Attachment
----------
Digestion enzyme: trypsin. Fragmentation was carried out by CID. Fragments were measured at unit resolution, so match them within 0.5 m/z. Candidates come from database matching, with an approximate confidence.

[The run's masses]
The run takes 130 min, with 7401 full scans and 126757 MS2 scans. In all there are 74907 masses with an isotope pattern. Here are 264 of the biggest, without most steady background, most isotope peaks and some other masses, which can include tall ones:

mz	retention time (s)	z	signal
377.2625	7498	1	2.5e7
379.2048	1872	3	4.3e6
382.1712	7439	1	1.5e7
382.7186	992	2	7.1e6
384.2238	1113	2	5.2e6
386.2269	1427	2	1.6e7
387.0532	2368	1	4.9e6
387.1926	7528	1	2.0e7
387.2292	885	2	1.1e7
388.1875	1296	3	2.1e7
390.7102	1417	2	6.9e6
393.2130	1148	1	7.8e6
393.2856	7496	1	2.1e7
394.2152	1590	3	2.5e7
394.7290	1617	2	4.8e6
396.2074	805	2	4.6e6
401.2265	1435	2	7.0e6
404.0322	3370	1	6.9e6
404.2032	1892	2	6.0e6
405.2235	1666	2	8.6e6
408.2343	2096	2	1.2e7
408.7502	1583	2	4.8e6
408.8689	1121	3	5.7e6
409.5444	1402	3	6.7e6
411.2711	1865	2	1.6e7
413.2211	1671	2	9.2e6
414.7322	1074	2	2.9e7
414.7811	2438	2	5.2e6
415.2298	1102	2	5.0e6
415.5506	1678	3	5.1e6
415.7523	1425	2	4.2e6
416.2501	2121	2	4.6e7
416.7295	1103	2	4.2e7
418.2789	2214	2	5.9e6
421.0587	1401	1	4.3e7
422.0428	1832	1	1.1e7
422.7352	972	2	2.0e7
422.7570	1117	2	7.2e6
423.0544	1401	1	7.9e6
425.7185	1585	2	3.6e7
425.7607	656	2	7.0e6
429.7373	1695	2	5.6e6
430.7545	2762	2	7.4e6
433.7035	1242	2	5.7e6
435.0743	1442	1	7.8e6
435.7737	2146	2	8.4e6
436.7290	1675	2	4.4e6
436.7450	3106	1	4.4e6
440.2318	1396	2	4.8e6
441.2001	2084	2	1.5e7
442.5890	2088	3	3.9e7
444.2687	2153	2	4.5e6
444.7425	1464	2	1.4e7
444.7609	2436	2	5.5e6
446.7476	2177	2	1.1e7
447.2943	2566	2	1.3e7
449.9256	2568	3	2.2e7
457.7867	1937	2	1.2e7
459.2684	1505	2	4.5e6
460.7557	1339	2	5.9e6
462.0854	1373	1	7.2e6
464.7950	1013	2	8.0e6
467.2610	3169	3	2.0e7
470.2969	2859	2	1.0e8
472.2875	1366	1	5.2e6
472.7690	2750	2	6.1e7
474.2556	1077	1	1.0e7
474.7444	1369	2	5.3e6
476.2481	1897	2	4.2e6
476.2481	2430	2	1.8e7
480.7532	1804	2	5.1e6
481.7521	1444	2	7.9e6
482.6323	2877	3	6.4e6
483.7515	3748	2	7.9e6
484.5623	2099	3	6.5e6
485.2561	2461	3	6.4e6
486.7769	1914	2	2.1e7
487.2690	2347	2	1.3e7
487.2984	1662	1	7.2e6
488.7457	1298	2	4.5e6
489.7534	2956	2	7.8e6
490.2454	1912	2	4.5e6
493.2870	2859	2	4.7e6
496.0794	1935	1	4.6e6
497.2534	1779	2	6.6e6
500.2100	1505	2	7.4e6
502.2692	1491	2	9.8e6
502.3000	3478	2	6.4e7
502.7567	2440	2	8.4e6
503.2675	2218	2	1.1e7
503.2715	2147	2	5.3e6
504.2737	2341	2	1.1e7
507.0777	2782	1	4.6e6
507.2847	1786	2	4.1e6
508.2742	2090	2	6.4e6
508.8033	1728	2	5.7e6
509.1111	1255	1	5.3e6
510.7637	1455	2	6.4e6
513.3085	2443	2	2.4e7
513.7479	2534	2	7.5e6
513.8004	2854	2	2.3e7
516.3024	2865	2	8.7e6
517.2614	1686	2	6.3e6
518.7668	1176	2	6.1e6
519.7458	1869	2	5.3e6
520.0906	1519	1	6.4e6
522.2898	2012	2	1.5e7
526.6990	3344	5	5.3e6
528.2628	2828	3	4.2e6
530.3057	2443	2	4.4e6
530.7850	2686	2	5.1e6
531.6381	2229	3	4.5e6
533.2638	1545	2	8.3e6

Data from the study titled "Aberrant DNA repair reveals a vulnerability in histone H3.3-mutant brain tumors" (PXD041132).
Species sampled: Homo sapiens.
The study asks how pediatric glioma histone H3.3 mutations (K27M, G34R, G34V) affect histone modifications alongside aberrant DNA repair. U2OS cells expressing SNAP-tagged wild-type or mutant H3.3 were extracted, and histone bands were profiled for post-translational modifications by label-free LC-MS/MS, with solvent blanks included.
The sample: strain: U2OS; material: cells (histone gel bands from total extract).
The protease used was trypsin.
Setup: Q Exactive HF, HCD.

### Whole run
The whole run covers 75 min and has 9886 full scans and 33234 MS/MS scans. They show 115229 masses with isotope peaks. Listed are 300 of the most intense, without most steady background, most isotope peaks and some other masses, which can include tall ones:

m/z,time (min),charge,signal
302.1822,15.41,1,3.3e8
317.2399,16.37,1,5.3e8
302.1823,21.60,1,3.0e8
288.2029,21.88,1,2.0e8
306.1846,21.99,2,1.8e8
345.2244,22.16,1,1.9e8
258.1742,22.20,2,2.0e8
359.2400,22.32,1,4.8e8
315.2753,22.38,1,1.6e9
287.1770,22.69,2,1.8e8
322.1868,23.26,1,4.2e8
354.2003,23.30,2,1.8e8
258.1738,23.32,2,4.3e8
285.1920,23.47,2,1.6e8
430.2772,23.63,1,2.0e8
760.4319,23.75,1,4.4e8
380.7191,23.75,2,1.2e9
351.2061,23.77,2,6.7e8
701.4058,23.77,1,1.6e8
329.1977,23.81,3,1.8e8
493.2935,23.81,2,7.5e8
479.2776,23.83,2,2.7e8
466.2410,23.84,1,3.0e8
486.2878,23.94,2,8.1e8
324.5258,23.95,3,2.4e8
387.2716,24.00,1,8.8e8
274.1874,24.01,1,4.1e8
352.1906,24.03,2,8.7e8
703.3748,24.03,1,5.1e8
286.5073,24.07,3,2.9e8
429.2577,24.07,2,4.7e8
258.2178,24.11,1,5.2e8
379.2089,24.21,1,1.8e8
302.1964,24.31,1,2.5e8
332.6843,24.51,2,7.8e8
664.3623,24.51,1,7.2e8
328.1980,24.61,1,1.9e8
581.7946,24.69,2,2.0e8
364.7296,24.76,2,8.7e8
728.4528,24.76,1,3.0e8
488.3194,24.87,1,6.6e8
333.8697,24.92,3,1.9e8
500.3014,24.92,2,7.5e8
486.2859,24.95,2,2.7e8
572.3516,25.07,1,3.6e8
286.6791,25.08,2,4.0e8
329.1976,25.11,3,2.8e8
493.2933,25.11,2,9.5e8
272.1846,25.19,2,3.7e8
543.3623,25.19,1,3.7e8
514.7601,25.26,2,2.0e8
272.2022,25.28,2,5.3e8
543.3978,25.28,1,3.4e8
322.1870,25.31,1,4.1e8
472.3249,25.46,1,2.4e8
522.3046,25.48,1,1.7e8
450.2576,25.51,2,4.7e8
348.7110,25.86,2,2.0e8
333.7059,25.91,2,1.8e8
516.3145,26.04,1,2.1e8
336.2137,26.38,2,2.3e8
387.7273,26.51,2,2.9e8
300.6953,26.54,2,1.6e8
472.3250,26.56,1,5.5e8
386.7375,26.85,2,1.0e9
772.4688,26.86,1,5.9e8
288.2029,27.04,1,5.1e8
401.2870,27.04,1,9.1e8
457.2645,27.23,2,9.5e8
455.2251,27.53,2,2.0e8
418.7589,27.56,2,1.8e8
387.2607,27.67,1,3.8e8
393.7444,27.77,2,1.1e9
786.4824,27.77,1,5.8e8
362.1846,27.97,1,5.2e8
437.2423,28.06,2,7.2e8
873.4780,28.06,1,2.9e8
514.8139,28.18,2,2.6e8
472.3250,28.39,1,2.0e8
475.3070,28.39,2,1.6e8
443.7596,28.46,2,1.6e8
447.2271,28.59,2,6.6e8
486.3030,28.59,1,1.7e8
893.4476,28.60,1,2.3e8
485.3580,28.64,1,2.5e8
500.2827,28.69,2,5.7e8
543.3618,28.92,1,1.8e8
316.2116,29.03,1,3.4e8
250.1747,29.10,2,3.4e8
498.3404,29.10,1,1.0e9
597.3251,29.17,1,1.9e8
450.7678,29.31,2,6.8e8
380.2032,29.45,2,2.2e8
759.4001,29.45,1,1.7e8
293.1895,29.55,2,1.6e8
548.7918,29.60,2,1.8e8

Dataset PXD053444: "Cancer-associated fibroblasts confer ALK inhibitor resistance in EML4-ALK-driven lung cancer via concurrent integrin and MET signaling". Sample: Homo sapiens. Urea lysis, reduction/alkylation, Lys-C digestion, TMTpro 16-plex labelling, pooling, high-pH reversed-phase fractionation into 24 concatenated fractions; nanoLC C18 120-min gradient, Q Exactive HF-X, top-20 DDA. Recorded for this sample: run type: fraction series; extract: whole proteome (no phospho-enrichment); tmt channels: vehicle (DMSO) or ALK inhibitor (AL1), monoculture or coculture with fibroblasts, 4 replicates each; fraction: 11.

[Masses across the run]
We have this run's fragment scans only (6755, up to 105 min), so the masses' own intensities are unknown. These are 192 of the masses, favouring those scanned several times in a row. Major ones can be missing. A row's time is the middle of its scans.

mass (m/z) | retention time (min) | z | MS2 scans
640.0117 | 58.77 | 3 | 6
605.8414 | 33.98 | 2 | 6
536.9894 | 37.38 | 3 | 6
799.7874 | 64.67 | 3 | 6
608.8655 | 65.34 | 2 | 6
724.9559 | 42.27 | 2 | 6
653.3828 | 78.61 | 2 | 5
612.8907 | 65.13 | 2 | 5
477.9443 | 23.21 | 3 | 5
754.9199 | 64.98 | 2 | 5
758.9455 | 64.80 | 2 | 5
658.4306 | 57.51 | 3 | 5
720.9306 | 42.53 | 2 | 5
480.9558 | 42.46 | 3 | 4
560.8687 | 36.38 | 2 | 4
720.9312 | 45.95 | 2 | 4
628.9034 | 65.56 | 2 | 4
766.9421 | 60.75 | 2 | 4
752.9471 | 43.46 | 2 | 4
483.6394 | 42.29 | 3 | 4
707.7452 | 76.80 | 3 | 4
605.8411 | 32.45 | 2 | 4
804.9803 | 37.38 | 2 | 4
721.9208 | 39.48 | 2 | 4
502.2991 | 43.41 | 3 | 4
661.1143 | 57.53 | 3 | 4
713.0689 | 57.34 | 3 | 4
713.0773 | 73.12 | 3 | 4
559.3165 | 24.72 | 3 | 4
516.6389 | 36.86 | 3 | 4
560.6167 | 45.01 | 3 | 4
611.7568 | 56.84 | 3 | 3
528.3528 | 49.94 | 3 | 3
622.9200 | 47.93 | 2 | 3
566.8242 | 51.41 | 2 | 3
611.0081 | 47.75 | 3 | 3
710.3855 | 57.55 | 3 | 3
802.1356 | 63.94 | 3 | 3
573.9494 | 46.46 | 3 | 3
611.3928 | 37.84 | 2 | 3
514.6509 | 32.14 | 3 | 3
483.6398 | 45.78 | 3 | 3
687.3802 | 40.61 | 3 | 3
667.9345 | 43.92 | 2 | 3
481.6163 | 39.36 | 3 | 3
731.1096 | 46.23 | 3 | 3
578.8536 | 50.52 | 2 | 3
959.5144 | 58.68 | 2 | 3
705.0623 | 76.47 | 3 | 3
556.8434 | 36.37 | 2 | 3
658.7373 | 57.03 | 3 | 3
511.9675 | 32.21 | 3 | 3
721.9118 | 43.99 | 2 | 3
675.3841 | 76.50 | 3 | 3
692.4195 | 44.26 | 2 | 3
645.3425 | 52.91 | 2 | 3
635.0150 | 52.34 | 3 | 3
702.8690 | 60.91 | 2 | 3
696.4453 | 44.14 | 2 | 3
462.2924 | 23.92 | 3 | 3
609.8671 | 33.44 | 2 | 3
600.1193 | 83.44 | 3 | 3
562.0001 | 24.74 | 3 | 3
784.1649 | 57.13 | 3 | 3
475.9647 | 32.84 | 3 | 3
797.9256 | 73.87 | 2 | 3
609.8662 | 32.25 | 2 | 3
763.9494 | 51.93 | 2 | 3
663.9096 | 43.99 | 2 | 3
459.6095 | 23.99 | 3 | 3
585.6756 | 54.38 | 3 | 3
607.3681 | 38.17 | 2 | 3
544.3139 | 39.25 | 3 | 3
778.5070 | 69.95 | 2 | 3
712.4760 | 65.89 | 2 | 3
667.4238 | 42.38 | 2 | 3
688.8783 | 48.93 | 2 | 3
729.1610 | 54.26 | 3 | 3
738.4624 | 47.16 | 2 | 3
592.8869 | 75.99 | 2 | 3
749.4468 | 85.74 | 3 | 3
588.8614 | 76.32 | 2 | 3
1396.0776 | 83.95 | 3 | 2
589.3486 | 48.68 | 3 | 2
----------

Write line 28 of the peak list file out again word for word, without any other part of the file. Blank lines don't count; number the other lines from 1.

409.5444	1402	3	6.7e6